I've been lucky enough to have a really positive work study experience (shout out to CCNMTL) but I sympathize with everyone working the mind-numbing desk jobs. But I especially feel for those who aren't eligible for work study but still could use the money, particularly freshmen, who may be uncomfortable pursuing off-campus work opportunities while they're still settling in.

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Mikhail posted on

In all of those situations it would be enormously helpful if the work environment and actual assignment were more conducive to professional development. It's totally true that this also applies to freshmen and any first-time job seekers; I didn't think to address that.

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Anonymous posted on

This is a really valuable comment. Even aside from whether or not the work environment is a good one, the problem still exists that I will not have experience that stands out on a resume. It looks like I just did totally normal clerical work because I did not want to do something more involved. But that's simply not true, I just cannot afford to not steadily be making money. I'm very thankful for my work-study job, I just wish there was an alternative.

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Mikhail posted on

Hey Anon,
If you really feel strongly about this, forward this article to your advisor along with your concerns and see if (s)he has any advice. Op eds shouldn't exist in a vacuum - see if there's anything you can do to bring this to the administration's attention.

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Uptown posted on

Tovarich: I was a work study commuter back in olden times. I've been lucky since then. I'll hire a student who did work study over some sucker who took an unpaid internship any day.

FYI. I work in the advertising business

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Mikhail posted on

Privet!

It seems that now-a-days there aren't too many work study "commuters" per say. And while I think it's great that you're looking out for work-study students based on personal experience, a lot of employers will only really care about the resume and prior experience. Spasibo for the response though!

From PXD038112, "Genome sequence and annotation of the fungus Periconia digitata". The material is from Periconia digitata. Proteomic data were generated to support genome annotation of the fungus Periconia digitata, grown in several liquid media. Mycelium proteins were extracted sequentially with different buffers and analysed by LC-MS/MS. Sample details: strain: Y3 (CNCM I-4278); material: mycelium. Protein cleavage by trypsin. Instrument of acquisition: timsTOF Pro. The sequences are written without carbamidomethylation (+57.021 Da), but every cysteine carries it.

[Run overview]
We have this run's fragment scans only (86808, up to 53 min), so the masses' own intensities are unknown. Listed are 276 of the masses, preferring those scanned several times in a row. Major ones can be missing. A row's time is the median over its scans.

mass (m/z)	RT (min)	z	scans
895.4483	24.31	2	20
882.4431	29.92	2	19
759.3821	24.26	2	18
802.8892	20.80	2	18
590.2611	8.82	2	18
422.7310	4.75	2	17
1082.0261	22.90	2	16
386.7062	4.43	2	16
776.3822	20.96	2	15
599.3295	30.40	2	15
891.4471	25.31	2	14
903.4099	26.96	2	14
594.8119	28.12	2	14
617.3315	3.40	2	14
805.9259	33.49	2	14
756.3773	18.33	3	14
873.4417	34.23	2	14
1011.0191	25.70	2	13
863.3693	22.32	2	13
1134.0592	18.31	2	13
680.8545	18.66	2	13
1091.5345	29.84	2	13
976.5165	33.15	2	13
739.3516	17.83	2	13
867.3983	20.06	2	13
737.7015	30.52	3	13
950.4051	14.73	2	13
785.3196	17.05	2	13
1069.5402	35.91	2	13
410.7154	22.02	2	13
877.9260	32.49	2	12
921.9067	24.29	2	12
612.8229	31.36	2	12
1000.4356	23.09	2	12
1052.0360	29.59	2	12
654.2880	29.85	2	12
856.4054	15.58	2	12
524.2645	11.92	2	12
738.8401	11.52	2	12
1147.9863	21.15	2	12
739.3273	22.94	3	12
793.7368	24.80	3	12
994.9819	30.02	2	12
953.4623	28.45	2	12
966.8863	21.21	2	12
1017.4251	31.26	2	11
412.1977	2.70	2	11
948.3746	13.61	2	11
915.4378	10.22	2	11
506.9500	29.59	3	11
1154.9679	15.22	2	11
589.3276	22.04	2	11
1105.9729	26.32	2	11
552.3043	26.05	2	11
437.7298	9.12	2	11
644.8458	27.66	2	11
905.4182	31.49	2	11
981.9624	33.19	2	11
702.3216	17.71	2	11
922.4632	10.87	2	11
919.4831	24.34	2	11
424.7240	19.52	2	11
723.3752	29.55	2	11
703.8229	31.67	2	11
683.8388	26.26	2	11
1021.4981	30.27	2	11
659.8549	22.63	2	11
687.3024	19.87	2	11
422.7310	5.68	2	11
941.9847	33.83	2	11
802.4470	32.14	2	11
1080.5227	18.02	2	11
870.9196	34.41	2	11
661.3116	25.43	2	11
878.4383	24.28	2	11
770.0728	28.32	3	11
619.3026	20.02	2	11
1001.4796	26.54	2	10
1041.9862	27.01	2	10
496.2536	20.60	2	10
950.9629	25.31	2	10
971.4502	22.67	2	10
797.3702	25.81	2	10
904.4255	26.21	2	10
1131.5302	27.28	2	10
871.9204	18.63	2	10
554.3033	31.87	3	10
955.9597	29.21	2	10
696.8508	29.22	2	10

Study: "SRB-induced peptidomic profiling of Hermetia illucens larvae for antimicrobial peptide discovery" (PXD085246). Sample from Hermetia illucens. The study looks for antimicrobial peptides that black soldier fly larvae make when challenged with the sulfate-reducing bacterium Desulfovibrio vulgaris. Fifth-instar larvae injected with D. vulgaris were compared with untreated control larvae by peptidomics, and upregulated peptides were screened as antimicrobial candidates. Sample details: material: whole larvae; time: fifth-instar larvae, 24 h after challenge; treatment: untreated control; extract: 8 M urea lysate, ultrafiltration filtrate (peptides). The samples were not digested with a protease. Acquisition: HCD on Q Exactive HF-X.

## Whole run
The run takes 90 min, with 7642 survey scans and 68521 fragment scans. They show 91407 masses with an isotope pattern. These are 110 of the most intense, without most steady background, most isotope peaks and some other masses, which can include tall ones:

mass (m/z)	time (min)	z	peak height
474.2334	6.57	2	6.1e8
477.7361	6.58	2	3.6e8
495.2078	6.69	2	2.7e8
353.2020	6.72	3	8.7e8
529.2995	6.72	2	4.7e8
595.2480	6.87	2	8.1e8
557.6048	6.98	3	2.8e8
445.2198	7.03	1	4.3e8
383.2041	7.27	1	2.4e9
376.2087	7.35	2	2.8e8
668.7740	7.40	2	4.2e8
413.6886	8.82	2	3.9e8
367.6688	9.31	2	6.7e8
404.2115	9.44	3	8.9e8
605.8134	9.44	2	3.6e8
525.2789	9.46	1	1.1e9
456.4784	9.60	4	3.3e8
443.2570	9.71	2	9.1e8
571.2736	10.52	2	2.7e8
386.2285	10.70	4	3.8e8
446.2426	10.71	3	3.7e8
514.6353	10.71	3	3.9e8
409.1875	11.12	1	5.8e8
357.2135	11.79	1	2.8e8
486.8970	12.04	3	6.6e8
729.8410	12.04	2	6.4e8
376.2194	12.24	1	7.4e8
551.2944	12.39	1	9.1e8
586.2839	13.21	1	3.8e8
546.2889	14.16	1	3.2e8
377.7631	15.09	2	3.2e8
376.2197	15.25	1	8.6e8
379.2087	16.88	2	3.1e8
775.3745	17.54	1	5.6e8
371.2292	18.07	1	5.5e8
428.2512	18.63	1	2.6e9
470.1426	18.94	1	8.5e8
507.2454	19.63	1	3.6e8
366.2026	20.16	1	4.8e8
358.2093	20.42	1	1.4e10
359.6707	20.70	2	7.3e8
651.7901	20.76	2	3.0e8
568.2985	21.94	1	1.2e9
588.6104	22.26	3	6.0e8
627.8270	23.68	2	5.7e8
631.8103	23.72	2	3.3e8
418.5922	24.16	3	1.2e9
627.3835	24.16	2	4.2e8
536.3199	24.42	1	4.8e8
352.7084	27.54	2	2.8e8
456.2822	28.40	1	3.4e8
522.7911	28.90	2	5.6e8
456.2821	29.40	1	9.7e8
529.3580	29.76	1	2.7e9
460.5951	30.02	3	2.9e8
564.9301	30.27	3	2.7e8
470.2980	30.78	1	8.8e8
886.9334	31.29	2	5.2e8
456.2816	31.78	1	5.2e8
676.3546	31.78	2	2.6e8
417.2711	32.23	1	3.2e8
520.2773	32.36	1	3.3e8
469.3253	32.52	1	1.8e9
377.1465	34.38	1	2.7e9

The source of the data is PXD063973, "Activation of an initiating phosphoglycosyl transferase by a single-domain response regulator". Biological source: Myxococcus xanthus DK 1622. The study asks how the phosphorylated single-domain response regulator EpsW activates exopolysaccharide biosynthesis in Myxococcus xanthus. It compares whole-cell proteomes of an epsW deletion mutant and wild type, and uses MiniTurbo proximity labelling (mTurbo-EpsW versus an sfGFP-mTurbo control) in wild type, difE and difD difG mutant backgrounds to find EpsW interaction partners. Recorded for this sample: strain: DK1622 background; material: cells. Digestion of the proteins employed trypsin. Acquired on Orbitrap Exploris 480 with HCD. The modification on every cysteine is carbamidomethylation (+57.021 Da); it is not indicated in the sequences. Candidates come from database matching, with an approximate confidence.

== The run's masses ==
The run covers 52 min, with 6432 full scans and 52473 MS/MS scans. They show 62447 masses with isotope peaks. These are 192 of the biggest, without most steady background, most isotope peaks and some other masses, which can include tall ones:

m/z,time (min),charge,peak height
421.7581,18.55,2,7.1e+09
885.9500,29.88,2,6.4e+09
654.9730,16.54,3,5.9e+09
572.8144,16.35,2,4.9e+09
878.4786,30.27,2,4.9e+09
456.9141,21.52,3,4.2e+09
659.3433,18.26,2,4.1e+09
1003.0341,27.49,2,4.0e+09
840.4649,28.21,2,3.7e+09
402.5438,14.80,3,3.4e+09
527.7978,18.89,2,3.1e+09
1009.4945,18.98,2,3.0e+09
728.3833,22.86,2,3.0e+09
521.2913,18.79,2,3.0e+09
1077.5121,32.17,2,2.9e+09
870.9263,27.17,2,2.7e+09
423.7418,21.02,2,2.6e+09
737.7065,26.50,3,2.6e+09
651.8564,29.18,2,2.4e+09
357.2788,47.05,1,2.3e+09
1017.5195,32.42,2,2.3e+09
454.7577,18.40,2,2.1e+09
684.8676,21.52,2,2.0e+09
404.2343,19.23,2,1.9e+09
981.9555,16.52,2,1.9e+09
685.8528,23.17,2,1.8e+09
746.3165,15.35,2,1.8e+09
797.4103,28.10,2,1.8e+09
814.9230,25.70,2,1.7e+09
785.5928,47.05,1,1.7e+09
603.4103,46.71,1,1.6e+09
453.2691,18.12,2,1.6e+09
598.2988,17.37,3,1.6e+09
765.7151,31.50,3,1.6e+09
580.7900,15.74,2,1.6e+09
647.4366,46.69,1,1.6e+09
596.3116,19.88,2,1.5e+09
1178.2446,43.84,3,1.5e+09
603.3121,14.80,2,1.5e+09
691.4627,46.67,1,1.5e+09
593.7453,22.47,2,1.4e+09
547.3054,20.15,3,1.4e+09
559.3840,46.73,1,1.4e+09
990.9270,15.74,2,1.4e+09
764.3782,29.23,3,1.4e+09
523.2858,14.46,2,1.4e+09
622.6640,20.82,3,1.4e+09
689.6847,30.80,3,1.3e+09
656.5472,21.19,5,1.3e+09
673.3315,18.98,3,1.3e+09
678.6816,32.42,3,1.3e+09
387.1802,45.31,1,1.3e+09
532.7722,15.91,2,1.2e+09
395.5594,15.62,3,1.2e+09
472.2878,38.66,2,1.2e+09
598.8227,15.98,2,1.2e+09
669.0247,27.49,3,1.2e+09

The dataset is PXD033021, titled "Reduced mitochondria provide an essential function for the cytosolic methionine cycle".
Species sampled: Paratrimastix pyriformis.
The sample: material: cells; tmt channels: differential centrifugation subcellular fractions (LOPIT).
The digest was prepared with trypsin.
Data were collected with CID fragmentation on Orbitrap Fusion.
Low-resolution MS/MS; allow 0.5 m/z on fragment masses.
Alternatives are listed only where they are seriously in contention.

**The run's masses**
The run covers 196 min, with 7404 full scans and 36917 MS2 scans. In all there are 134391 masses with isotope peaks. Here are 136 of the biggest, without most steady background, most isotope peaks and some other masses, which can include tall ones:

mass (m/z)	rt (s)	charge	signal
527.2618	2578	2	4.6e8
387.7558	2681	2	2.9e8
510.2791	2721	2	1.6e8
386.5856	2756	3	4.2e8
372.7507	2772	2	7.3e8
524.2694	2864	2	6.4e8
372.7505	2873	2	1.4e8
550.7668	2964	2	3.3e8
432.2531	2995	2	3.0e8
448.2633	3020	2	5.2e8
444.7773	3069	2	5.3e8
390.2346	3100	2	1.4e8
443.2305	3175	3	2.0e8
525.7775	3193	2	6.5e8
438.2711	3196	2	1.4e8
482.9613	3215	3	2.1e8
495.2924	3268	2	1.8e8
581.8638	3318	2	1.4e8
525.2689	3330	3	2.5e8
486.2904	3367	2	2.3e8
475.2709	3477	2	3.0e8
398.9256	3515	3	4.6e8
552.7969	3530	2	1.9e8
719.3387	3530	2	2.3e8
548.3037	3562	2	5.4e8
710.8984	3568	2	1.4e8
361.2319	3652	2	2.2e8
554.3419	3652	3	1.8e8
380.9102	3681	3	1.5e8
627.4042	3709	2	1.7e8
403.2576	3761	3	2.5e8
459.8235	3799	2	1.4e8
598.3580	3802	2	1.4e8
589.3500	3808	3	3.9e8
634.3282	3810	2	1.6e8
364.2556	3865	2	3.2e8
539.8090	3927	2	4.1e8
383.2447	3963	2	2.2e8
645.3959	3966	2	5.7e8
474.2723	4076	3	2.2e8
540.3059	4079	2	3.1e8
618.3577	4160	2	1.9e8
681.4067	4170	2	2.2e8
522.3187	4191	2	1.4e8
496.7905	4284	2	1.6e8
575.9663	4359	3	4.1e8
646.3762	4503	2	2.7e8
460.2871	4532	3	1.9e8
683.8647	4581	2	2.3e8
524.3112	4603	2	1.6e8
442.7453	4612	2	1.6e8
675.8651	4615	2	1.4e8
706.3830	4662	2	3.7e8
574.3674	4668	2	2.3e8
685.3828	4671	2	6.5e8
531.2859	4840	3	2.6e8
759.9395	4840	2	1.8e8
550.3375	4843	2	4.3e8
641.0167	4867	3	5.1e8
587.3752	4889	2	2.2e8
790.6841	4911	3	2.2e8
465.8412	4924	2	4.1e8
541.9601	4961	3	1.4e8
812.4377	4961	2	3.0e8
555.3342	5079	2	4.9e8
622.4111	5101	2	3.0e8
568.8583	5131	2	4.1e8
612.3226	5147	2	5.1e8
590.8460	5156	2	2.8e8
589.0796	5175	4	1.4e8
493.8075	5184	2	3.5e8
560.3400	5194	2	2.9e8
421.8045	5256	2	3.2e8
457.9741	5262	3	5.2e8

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anon posted on

Per say??? Seriously?? It's per se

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Anonymous posted on

Like a lot of Columbia students (though it doesn't always feel like a lot), I am not in a financial position where I can take an unpaid internship without some kind of funding. Last semester, I participated in the WEP (the Work Exemption Program, as mentioned above). I seriously encourage everyone in a similar situation to take advantage of this opportunity. They say it's "competitive" but I suspect they're just trying to avoid giving out more money than they have to. My internship had little-to-no immediate connection to my major or my extracurricular life, and I was accepted–they are now encouraging me to apply again next semester. After spending freshman year with a shitty on-campus job, this was a liberation, and the program itself asks very little beyond a low-pressure reflection project and a fairly long application. Definitely consider it if you're bummed out about being a Butler drone for the rest of your life while your buddies from Greenwich take unpaid internships at haute couture houses or whatever.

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Anonymous posted on